International Women's Day: Navigating the challenges of today’s fine wine industry

8th March 2021 by Cult Wines
Posted in: Closer Look
Tagged: International Women's Day Marchesi Antinori Spa Chateau Angélus Chateau Haut-Bailly
International Women's Day: Navigating the challenges of today’s fine wine industry

International Women's Day

Today, we celebrate International Women’s Day here at Cult Wines by highlighting three women who are the driving forces behind some of our favourite wines. In the following Q&A, Allegra Antinori of Marchesi Antinori, Stéphanie de Boüard-Rivoal of Château Angélus, and Véronique Sanders from Château Haut-Bailly discuss how they are meeting the challenges of today’s wine industry at some of the most prestigious estates in the world of fine wine.



Allegra Antinori
Vice President, Marchesi Antinori Spa

Born in Lausanne, Switzerland, Allegra was raised in the family’s 15th century Palazzo Antinori in the centre of Florence. She has been involved with the family company since she was very young, participating in the harvest each year at the Antinori estates in Tuscany. Allegra became vice president of Marchesi Antinori Spa company in 2016 and serves as a member of the board of directors of the companies within the family business. Her activities are numerous, including heading up public relations and hospitality of Antinori nel Chianti Classico winery and Le Mortelle estate located in the southern Maremma region of Tuscany. She also manages the family’s restaurants in Italy and abroad.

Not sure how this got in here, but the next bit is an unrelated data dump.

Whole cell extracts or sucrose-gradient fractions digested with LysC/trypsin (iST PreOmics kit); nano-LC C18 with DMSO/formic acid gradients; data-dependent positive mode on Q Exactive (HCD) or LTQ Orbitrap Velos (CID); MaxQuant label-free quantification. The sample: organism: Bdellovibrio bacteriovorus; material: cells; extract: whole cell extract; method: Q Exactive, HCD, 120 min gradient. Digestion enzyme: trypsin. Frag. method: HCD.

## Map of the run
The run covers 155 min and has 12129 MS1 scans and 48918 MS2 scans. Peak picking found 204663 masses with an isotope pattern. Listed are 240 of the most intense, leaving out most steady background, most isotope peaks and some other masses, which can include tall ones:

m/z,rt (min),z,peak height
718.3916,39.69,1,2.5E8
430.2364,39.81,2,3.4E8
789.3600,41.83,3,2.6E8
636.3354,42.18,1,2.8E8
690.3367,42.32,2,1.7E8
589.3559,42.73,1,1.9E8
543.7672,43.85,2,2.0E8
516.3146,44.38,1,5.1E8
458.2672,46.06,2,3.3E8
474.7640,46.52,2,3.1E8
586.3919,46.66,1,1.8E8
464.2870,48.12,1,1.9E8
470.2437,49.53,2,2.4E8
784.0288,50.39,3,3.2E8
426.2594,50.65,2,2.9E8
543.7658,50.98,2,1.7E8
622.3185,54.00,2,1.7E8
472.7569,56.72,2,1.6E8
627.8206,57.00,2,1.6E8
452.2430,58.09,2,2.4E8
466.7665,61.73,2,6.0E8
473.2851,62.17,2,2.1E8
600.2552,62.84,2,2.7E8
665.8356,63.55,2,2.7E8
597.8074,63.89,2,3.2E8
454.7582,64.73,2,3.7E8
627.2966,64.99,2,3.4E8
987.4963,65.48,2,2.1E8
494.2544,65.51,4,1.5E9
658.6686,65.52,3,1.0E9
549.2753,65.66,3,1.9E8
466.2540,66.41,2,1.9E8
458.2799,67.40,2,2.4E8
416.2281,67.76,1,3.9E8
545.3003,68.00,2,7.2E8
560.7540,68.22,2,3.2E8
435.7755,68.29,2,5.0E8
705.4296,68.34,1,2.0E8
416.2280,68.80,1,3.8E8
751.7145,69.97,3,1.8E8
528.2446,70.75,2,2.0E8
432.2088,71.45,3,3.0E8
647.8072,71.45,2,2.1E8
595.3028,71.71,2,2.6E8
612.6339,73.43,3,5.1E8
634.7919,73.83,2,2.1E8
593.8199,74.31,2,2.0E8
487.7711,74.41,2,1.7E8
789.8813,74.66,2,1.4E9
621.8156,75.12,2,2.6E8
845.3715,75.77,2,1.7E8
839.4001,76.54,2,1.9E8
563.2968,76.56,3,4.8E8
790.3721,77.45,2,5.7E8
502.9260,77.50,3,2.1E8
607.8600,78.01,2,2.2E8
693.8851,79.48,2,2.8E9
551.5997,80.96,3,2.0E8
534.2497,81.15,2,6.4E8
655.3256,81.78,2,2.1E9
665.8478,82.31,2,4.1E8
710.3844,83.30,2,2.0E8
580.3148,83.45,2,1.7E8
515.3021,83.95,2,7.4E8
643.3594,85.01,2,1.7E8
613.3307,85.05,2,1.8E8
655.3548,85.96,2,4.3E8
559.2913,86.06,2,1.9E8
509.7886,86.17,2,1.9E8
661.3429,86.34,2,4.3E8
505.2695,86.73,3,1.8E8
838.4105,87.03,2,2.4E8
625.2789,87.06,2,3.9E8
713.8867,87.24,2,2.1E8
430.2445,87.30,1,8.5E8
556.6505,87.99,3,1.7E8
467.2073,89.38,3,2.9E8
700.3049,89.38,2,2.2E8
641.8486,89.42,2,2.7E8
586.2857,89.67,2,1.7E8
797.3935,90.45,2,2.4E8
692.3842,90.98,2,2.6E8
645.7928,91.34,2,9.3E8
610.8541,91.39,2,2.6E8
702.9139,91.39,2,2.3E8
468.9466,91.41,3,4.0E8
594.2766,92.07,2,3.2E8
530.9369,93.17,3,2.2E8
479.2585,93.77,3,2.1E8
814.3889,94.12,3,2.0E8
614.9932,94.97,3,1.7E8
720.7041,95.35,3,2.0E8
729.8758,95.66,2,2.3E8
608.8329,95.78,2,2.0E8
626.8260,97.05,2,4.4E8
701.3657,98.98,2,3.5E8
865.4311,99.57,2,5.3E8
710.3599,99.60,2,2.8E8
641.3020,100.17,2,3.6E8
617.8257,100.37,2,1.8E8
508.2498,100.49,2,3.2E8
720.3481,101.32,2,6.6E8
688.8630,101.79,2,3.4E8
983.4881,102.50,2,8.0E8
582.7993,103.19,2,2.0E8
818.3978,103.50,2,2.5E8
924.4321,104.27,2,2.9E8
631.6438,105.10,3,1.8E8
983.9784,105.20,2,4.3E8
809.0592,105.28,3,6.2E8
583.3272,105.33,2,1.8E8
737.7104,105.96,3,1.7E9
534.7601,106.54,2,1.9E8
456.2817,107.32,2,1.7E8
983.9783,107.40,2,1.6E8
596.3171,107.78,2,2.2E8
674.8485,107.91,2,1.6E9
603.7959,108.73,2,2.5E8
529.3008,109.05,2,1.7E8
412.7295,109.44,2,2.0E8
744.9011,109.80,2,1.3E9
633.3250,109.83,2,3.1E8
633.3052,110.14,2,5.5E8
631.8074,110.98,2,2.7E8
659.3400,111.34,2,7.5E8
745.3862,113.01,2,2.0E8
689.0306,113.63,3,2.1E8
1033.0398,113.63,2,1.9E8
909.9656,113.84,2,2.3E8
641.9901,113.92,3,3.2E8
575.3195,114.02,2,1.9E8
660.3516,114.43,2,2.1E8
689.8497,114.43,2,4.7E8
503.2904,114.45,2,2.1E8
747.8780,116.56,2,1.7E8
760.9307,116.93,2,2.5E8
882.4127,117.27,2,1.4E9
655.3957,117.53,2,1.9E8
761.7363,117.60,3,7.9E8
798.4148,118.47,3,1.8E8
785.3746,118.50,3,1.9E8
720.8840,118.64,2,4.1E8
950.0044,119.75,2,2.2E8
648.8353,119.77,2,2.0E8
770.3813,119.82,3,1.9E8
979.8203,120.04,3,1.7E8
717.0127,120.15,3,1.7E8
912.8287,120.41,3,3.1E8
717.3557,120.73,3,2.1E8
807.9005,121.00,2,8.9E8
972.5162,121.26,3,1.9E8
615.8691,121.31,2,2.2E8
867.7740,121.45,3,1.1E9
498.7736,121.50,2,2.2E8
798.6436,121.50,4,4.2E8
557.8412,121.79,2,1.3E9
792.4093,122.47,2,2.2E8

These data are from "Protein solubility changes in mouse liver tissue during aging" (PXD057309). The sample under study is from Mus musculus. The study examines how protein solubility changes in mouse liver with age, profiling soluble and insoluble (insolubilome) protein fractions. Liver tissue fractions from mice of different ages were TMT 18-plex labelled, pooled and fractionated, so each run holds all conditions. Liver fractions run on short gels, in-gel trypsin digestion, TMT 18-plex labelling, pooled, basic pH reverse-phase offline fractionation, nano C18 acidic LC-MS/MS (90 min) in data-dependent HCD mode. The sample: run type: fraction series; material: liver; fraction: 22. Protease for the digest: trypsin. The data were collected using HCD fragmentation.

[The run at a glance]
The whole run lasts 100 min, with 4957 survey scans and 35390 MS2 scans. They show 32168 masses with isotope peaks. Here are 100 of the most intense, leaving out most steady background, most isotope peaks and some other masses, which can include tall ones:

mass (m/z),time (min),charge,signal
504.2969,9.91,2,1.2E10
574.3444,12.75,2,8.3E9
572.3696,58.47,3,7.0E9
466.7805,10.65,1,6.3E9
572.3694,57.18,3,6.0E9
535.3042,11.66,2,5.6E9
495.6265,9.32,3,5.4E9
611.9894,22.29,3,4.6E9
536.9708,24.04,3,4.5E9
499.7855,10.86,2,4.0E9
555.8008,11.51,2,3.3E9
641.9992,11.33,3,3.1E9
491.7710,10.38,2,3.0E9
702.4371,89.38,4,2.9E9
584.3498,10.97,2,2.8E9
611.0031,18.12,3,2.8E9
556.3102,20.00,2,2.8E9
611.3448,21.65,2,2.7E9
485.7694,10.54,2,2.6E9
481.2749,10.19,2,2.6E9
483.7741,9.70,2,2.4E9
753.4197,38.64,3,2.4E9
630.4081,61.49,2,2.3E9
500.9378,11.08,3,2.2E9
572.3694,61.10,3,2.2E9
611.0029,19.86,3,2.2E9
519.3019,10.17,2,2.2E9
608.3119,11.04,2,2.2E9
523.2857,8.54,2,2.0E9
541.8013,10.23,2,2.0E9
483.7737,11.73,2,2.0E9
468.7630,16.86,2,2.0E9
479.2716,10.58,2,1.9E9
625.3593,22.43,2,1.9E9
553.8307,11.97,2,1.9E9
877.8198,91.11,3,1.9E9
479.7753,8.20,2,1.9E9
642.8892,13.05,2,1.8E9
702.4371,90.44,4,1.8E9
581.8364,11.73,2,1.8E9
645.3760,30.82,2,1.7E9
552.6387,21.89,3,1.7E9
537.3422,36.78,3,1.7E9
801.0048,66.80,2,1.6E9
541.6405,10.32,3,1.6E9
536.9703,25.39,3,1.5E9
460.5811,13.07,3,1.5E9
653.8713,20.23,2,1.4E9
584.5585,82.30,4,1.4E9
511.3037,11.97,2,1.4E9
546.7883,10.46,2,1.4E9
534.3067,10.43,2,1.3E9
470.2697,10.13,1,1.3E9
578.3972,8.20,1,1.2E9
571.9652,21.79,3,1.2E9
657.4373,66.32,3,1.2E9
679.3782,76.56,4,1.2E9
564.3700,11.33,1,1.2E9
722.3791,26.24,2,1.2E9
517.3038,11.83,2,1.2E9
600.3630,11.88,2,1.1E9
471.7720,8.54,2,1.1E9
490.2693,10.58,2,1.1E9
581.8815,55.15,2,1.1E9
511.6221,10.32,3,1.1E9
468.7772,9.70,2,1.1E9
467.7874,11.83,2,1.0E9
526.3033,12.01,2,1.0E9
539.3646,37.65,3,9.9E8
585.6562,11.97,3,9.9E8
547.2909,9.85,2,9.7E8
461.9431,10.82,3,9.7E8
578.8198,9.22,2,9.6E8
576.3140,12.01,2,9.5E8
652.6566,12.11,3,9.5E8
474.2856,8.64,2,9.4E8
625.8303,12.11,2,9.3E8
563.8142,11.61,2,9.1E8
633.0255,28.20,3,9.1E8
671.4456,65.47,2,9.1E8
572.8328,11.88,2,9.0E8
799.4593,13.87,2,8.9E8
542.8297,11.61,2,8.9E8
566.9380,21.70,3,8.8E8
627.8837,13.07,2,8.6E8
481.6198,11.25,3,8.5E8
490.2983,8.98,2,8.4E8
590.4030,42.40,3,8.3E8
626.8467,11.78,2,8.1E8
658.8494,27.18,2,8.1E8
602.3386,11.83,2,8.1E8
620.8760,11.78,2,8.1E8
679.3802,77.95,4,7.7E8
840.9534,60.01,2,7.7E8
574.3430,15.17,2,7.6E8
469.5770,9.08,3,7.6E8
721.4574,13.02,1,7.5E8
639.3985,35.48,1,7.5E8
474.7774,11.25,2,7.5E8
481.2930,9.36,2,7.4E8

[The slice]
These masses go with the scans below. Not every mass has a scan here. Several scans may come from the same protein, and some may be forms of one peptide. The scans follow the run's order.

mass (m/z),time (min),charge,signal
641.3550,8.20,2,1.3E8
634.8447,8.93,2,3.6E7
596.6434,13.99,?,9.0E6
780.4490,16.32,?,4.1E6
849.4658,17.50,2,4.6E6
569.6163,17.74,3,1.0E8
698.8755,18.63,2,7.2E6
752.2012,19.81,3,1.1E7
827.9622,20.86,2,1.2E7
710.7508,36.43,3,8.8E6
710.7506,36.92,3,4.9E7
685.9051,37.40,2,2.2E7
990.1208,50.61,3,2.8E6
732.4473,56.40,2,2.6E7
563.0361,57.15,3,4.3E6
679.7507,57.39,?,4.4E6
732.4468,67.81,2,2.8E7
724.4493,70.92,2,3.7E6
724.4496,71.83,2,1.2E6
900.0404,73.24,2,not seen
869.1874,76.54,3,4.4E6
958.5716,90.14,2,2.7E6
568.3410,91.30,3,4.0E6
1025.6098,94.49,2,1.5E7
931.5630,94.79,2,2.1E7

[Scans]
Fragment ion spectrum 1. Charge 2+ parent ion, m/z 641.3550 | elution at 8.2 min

Stéphanie de Boüard-Rivoal
Owner & CEO, Château Angélus

Stéphanie de Boüard-Rivoal grew up in Saint-Emilion and after beginning her career in London’s financial sector, she became a member of the Angélus supervisory board in 2009. Three years later she joined her father, Hubert de Boüard de Laforest, and uncle, Jean-Bernard Grenié, in the running the château. Stéphanie is the third woman to preside over Angélus, following in the footsteps of Catherine Sophie de Boüard de Laforest in 1800 and Eugénie Chatenet in 1900. Stéphanie has brought new impetus to Angélus, performing her work with respect for the property’s heritage, dedication to the estate’s terroir and with a clear vision for the future.



Véronique Sanders
President & CEO, Château Haut-Bailly